Sign up ×
Mathematics Stack Exchange is a question and answer site for people studying math at any level and professionals in related fields. It's 100% free, no registration required.

Suppose we have the stochastic equation $dX_t=-\frac{1}{1-t}X_tdt+dW_t$ with $X_0=0$. I have to prove that exist some function $f=f(t)$ such that the following occurs: $$X_t=f(t)\int_0^t\frac{dW_s}{1-s}$$ and calculate $\text{Cov}(X_t,X_s)$,$\lim_{t\rightarrow 1}X_t$

share|cite|improve this question
It seems that OP is serial posting, which arouses some suspicion about the nature of his posts. – Jeel Shah Feb 17 '13 at 15:26
What do you mean by $\lim_{x \to 1} X_t$? There is no $x$ at all. And what have you tried? – saz Feb 17 '13 at 18:00
I'm sorry.. I mistaked, it was $t\rightarrow 1$ – user62662 Feb 17 '13 at 18:19

2 Answers 2

Since you already know how they solution looks like, the easiest way is to apply Itô's formula and check that it's indeed a solution of the SDE.

Let $g(t,x) := f(t) \cdot x$ and $Y_t := \int_0^t \frac{1}{1-s} \, dW_s$. Then $X_t=g(t,Y_t)$ and by applying Itô's formula we obtain

$$\underbrace{g(t,Y_t)}_{X_t} - \underbrace{g(0,Y_0)}_{0} = \int_0^t f'(s) \cdot Y_s \, ds + \int_0^t \frac{1}{1-s} \cdot f(s) \, dW_s $$

Therefore $(X_t)_t$ is a solution of the given SDE if $$\int_0^t f'(s) \cdot Y_s \, ds + \int_0^t \frac{1}{1-s} \cdot f(s) \, dW_s = \int_0^t - \frac{1}{1-s} \cdot f(s) \cdot Y_s \, ds + W_t$$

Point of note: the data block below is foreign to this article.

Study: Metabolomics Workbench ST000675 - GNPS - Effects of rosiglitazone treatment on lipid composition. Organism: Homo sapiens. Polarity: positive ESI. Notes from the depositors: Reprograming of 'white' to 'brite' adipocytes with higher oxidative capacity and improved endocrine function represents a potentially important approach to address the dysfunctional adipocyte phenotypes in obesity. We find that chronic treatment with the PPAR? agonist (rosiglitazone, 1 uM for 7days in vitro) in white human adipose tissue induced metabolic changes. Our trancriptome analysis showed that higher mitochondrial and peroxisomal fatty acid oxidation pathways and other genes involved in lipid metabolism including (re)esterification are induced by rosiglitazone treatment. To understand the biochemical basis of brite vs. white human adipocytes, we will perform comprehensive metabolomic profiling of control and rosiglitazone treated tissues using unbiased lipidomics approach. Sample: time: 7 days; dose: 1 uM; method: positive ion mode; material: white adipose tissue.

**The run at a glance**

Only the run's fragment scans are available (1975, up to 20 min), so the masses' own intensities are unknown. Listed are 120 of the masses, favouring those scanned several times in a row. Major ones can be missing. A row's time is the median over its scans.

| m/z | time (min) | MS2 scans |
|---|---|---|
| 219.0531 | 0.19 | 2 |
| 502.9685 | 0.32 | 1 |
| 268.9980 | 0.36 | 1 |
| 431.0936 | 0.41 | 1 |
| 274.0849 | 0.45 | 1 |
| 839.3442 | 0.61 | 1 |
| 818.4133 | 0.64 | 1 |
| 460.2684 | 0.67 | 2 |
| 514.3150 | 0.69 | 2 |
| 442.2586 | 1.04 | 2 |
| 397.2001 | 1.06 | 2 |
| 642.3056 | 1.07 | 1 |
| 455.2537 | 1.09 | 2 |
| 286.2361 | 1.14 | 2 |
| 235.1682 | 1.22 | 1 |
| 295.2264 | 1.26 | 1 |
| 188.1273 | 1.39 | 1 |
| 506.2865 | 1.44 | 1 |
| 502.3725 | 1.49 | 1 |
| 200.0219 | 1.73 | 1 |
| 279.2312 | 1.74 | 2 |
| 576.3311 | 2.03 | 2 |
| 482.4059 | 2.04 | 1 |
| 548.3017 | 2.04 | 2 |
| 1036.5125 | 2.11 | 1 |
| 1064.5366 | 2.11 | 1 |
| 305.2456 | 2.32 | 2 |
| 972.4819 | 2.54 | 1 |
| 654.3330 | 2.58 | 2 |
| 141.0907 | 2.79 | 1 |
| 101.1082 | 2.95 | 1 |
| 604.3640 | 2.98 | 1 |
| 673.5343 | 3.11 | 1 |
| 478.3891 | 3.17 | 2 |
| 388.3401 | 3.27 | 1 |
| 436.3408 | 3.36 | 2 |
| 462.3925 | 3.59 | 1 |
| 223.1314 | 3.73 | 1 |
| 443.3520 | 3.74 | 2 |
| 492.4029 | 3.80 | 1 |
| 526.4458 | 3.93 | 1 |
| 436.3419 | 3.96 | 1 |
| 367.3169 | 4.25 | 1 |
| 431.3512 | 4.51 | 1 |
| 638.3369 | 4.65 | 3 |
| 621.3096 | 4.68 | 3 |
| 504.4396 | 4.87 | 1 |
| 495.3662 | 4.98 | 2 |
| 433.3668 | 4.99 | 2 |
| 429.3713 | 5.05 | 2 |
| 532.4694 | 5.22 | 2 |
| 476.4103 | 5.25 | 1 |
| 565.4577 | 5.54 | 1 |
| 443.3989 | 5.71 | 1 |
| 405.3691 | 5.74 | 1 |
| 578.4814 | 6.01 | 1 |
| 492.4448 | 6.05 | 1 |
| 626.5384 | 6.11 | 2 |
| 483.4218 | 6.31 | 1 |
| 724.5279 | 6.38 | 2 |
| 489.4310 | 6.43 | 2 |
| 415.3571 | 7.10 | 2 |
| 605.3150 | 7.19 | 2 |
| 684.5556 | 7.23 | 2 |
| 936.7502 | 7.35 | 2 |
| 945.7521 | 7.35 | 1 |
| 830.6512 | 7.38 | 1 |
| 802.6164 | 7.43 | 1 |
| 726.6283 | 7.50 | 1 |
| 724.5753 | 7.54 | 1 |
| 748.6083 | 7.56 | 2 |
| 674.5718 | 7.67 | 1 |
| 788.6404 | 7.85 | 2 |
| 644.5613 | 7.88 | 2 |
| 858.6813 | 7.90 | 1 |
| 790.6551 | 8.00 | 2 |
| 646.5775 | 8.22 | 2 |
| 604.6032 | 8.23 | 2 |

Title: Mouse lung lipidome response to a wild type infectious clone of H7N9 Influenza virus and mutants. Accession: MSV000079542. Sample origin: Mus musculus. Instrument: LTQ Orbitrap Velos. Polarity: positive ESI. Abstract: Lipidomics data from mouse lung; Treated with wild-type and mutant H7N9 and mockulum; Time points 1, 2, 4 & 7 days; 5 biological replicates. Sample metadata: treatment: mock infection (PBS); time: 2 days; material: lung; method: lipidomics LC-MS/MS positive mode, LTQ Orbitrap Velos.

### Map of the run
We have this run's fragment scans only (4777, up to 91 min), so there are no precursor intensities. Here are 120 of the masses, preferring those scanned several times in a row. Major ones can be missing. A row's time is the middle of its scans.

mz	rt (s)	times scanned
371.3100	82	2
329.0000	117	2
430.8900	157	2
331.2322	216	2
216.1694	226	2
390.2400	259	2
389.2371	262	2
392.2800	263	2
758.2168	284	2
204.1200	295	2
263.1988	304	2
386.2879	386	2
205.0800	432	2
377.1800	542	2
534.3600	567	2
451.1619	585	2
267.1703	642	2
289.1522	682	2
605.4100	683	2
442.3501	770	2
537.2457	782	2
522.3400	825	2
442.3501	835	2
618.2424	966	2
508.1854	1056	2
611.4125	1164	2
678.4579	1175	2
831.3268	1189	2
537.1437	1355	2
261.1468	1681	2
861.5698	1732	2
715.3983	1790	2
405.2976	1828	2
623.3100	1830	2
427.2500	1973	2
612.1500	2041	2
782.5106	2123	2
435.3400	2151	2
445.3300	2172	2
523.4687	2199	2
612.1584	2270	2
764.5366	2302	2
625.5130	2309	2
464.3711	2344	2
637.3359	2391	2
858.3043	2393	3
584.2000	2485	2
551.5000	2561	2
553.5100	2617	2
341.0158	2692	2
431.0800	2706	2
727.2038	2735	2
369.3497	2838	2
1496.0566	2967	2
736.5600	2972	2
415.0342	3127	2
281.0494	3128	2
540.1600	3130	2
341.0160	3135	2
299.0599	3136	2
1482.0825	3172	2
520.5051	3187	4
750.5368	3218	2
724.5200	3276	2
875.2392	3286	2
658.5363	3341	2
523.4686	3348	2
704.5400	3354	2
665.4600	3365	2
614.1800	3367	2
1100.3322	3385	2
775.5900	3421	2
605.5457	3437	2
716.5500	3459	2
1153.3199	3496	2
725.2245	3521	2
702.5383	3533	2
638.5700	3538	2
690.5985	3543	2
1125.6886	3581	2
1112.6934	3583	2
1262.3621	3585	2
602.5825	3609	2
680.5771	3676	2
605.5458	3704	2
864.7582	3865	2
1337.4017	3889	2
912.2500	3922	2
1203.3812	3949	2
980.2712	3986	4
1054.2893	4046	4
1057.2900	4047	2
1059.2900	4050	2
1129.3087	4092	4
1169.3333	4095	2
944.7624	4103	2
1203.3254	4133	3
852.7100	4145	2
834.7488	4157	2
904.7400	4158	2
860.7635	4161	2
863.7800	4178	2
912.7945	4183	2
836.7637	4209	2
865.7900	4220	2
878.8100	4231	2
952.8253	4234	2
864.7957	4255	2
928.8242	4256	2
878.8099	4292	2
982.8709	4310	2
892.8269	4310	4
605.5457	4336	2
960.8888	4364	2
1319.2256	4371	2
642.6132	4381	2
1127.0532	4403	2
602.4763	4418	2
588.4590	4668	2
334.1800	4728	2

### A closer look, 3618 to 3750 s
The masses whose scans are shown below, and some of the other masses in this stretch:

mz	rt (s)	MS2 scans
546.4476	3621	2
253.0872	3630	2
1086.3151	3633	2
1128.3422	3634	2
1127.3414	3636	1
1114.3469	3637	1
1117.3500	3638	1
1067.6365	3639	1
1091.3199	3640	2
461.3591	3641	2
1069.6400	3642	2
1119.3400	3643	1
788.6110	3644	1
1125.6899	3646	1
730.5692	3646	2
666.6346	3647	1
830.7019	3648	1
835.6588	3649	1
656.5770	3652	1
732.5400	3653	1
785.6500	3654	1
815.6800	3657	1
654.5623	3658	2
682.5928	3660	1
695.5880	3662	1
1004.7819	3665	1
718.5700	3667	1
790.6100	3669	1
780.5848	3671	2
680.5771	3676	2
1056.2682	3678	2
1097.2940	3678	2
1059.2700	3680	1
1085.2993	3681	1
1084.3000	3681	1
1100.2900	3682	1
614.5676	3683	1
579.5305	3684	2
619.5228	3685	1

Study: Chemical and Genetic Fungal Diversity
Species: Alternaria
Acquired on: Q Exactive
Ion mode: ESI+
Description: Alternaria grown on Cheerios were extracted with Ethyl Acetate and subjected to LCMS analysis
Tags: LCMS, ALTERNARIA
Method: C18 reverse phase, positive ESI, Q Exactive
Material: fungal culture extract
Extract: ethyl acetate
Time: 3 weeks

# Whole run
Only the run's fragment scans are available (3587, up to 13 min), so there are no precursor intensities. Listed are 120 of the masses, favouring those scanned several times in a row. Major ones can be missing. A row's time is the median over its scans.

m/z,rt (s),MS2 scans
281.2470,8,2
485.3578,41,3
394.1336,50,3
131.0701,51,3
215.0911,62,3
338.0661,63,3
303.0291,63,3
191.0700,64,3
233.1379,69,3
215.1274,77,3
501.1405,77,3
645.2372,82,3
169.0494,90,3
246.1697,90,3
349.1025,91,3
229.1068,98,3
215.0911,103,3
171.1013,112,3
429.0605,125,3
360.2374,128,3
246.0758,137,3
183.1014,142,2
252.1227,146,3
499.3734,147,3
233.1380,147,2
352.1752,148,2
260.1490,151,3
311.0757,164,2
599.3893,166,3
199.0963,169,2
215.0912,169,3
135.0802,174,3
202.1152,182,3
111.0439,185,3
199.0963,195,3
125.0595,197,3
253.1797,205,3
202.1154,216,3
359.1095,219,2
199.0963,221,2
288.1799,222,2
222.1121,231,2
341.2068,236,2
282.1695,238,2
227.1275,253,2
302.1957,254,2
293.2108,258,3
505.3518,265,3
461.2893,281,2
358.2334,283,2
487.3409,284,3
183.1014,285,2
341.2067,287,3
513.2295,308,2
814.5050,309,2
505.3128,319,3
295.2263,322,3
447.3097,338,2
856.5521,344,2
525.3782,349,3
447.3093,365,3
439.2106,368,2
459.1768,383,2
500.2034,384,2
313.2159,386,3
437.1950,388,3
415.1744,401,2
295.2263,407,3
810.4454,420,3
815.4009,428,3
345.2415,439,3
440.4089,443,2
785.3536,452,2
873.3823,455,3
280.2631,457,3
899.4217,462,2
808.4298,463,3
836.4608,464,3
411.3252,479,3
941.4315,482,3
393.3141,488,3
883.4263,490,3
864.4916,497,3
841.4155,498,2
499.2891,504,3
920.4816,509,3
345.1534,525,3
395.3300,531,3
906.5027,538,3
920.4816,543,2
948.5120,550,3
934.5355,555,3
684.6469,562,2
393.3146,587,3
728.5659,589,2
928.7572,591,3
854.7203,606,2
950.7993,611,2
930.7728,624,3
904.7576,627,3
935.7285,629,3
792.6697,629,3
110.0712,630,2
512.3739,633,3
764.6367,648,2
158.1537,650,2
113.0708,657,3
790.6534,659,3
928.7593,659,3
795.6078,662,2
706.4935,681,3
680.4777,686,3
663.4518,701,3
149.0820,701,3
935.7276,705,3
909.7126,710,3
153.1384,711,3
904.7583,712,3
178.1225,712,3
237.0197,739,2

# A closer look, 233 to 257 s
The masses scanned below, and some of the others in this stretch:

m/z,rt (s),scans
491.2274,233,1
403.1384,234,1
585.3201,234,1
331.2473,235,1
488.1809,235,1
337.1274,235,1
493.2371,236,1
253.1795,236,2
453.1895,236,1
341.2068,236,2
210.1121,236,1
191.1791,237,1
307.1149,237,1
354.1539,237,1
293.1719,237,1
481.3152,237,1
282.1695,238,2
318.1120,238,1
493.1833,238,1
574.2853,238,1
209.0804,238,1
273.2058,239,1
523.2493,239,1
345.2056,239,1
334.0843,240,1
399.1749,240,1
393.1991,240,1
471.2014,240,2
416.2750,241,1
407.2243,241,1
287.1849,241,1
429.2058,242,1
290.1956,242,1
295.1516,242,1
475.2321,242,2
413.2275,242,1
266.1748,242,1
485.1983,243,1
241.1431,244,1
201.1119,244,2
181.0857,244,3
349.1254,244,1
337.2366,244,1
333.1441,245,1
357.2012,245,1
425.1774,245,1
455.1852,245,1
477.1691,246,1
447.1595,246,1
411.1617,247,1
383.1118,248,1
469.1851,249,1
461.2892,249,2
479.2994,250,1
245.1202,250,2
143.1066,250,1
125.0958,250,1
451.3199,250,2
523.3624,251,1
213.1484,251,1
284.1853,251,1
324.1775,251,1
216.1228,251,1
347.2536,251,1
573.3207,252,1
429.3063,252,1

Obviously this is equation is satisfied for $f(s):=1-s$. Hence

$$X_t = (1-t) \cdot \int_0^t \frac{1}{1-s} \, dW_s$$

(in particular $X_0 = 0$ and $\lim_{t \to 1} X_t = 0$). I leave it to you to calculate the covariation - that's straightforward:

$$\text{cov}(X_t,X_s) = \mathbb{E}(X_t \cdot X_s) =\mathbb{E}((X_t-X_s) \cdot X_s + X_s^2) = \ldots$$

share|cite|improve this answer

Apply Itô formula for $(X_t)_{t<1}$ and $g(x,t)=x e^{\int_0^t \frac{1}{1-s}ds}$ and let $Y_t:=g(X_t,t)$. Then : $$ dY_t = \frac{1}{1-t}Y_tdt + e^{\int_0^t \frac{1}{1-s}ds}dX_t $$ $$ dY_t = \frac{1}{1-t}Y_tdt -\frac{1}{1-t}Y_tdt + e^{\int_0^t \frac{1}{1-s}ds} dW_t = e^{\int_0^t \frac{1}{1-s}ds} dW_t $$

Thus $$ X_t = e^{-\int_0^t \frac{1}{1-s}ds} \int_0^t e^{\int_0^s \frac{1}{1-u}du} dW_s $$

As $$ e^{\int_0^t \frac{1}{1-s}ds} = \frac{1}{1-t} $$ We get $f(t)=1-t$ and $$X_t = f(t)\int_0^t \frac{1}{f(s)}dW_s$$

It converges in probability to $0$ (series of gaussians whose variance tend to $0$ so convergence in law to the constant $0$ thus in probability). As for the covariance function : $$ \textrm{cov}(X_t,X_s) = \mathbb{E}(X_t X_s) = f(t)f(s)\int_0^{t\wedge s} \frac{1}{f(u)^2}du = 1- t \vee s$$

Bonus : To show that $X$ converges almost surely to zero you must show that the convergence in probability is so fast that : $$\forall \epsilon>0, \ \sum_{n=1}^{\infty} P(|X_{1-1/n}| >\epsilon) < \infty $$ (see Borel-Cantelli lemma). I believe this is the case here but this needs more work.

share|cite|improve this answer

Your Answer


By posting your answer, you agree to the privacy policy and terms of service.

Not the answer you're looking for? Browse other questions tagged or ask your own question.